The first documented cryptocurrency malware attack has taken place on the SCADA network of a critical infrastructure operator.
Radiflow, a provider of cybersecurity solutions for critical infrastructure, discovered the cryptocurrency malware attack as part of routine and ongoing monitoring of the operational technology (OT) network of a water utility customer.
The company reports that the attack infected several servers in the OT network in order to mine the Monero cryptocurrency.
A cryptocurrency malware attack increases device CPU and network bandwidth consumption, causing the response times of tools used to monitor physical changes on an OT network, such as HMI and SCADA servers, to be severely impaired.
This, in turn, reduces the control a critical infrastructure operator has over its operations and slows down its response times to operational problems.
Radiflow’s research team uncovered that this cryptocurrency malware was designed to run in a stealth mode on a computer or device and even disable its security tools in order to operate undetected and maximize its mining processes for as long as possible.
“Cryptocurrency malware attacks involve extremely high CPU processing and network bandwidth consumption, which can threaten the stability and availability of the physical processes of a critical infrastructure operator,” explains Yehonatan Kfir, chief technology officer of Radiflow. “While it is known that ransomware attacks have been launched on OT networks, this new case of a cryptocurrency malware attack on an OT network poses new threats as it runs in stealth mode and can remain undetected over time.”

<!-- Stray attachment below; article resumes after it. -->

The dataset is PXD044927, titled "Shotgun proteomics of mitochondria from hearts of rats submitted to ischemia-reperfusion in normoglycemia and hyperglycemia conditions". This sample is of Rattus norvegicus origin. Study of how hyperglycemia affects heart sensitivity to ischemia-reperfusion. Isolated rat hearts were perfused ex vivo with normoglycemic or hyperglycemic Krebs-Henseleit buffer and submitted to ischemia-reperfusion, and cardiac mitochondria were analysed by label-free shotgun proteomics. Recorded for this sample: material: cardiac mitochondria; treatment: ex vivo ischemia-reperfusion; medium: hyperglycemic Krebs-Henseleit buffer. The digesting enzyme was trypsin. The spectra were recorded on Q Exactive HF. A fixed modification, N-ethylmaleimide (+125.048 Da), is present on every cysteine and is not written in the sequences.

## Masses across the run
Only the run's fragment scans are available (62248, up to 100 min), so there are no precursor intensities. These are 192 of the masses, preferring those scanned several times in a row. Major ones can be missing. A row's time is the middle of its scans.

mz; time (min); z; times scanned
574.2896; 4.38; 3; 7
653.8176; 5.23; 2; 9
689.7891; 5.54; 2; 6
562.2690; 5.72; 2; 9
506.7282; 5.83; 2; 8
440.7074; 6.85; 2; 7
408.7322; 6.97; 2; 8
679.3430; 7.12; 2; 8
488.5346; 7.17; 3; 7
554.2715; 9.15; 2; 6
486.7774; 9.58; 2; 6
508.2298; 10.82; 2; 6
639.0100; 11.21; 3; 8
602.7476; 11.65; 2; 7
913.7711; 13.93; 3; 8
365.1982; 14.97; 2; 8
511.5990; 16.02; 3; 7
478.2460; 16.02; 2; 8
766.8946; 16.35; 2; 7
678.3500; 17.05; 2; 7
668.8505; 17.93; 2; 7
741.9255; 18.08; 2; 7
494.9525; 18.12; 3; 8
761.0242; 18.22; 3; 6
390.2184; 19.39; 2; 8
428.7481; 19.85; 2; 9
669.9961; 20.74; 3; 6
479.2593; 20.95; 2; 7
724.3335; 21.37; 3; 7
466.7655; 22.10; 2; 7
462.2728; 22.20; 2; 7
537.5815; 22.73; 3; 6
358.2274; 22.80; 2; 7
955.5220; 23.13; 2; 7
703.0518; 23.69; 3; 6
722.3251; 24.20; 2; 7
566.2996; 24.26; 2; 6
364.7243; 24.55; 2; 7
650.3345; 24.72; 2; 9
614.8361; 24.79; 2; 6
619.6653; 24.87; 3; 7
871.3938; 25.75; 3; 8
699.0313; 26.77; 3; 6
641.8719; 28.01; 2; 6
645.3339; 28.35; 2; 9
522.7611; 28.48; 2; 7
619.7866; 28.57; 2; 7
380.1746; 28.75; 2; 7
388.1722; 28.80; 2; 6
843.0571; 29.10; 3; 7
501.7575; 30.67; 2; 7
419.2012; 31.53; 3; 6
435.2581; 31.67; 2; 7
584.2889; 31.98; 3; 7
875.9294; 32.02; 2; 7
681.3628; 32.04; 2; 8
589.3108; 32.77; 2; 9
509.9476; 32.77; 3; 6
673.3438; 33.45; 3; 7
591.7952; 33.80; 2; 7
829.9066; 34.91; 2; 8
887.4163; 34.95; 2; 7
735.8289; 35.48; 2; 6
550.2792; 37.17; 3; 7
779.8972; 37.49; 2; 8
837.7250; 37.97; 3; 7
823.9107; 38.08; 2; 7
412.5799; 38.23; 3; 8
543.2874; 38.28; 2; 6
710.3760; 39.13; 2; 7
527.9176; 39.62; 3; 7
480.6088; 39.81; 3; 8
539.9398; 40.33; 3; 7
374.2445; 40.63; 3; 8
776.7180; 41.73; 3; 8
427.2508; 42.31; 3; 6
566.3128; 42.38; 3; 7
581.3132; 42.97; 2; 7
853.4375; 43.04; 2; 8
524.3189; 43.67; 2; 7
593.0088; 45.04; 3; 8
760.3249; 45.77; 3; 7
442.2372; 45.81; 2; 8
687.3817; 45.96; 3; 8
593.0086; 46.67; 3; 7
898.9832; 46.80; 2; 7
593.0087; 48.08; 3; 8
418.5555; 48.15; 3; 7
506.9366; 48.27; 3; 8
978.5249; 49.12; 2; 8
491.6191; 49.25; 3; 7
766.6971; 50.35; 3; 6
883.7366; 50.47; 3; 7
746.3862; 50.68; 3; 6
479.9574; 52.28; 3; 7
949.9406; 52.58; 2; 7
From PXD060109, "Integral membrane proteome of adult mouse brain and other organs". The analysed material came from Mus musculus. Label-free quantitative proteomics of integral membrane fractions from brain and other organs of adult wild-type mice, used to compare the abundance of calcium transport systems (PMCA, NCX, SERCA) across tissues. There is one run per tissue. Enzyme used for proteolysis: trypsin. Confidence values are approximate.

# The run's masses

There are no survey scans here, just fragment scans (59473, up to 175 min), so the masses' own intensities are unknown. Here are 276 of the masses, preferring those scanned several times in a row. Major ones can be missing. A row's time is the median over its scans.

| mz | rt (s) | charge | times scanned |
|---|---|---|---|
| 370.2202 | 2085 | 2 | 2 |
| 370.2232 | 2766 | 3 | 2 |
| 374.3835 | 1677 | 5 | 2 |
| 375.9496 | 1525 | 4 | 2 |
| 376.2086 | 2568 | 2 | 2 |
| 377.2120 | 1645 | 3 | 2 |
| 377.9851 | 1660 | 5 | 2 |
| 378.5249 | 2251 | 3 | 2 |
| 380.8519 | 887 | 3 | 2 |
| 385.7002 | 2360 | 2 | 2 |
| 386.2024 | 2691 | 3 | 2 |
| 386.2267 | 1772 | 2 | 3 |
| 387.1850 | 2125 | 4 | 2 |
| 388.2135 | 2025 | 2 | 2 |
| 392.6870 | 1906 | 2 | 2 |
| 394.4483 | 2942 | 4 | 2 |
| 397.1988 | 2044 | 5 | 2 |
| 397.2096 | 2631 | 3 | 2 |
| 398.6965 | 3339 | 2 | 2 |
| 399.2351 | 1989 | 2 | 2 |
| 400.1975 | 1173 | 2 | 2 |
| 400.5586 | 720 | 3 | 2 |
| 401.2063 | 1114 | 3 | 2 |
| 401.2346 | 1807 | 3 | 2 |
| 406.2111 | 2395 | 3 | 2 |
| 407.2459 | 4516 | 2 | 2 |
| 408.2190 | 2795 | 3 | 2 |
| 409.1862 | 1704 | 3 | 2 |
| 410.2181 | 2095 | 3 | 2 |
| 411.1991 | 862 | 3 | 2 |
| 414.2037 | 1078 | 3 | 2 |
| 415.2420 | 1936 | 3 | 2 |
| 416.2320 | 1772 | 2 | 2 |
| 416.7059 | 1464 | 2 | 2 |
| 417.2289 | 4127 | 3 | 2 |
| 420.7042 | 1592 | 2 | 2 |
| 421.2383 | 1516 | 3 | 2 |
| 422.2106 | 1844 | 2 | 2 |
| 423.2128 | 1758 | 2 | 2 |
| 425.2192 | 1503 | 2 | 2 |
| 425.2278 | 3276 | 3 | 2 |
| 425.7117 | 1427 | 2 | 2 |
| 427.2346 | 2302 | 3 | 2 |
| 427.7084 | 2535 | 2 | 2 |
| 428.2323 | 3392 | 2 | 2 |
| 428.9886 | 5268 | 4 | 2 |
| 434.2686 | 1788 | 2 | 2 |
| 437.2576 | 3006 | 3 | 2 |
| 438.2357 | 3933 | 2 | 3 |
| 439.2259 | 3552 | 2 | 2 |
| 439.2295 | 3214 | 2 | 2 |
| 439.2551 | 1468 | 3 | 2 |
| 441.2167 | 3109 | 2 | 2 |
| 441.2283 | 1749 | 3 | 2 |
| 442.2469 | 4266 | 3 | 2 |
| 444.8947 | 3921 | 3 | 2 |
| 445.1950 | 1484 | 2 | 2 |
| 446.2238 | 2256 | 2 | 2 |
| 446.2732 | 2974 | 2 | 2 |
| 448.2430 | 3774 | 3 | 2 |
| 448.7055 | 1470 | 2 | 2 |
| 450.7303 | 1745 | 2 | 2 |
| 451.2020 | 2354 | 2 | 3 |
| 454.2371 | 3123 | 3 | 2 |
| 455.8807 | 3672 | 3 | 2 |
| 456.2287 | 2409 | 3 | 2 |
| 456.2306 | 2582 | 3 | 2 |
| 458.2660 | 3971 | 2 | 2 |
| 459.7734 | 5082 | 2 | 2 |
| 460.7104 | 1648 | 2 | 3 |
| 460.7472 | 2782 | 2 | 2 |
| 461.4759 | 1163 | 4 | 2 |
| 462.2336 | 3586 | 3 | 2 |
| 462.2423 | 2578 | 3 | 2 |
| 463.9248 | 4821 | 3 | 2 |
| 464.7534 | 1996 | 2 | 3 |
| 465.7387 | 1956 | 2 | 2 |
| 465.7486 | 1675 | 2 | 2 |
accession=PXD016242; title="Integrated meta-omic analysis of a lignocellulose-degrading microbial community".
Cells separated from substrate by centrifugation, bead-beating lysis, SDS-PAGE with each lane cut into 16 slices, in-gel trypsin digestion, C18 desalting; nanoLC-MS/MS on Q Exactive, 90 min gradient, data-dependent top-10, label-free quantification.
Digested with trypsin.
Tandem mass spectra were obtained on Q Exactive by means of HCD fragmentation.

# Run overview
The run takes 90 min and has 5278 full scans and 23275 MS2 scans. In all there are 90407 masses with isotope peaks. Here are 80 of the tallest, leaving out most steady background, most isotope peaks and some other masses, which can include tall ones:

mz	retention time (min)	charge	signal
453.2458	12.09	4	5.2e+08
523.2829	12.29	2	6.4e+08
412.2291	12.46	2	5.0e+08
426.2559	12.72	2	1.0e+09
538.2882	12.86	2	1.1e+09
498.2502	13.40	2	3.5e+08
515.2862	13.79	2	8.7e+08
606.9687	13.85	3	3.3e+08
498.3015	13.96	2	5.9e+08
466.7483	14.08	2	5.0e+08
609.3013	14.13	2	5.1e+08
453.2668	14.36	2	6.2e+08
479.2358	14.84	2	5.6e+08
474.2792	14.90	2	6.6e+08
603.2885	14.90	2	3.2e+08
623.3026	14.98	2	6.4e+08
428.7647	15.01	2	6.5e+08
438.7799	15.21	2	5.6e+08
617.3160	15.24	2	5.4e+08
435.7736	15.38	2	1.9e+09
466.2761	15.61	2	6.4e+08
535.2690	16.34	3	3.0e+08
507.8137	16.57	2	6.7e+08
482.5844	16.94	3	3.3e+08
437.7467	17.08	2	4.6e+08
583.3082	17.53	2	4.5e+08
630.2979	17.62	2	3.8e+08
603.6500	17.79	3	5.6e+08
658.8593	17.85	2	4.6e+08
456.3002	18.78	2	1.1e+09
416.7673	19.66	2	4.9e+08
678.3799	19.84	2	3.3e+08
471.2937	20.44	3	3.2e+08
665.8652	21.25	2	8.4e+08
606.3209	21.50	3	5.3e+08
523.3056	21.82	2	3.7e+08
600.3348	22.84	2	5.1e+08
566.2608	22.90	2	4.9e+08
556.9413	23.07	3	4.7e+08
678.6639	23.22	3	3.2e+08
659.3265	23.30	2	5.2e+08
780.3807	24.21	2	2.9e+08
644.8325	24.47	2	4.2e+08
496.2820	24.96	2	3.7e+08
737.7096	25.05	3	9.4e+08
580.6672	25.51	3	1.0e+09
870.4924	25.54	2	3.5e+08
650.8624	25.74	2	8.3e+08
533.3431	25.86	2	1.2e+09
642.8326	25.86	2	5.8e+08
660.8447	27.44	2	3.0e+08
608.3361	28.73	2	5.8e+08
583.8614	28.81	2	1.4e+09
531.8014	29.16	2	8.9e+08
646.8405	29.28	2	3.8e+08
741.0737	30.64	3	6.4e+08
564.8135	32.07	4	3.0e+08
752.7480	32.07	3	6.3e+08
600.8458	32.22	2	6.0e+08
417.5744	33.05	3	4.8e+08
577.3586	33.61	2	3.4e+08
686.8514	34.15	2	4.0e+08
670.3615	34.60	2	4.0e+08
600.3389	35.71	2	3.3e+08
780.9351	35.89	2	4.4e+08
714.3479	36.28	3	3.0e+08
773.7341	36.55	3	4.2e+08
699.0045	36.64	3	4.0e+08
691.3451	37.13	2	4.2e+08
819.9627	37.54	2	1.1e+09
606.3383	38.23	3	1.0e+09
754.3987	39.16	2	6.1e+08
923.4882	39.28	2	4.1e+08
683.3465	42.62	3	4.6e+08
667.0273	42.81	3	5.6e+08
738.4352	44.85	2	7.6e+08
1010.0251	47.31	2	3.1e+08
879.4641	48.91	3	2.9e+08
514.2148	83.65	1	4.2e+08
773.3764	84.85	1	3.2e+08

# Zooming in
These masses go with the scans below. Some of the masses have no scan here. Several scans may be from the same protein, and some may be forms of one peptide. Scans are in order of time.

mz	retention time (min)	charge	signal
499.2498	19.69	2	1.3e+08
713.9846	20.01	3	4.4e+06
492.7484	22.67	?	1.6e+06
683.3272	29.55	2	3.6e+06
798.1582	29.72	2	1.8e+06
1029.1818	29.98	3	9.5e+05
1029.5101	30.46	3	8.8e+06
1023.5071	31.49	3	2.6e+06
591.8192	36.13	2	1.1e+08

This cryptocurrency malware attack was discovered by Radiflow’s iSID industrial intrusion detection system while monitoring the network of the waste water site of this utility customer. iSID identified and alerted in realtime to several abnormalities, including unexpected HTTP communications and changes to the topology of the customer’s OT network as well as communication attempts with suspicious IP addresses.
“PCs in an OT network run sensitive HMI and SCADA applications that cannot get the latest Windows, antivirus and other important updates and will always be vulnerable to malware attacks,” says Kfir. “The best way to address this risk is using an intrusion detection system that passively monitors the communication in the OT network and detects anomalies in realtime caused by such malware.”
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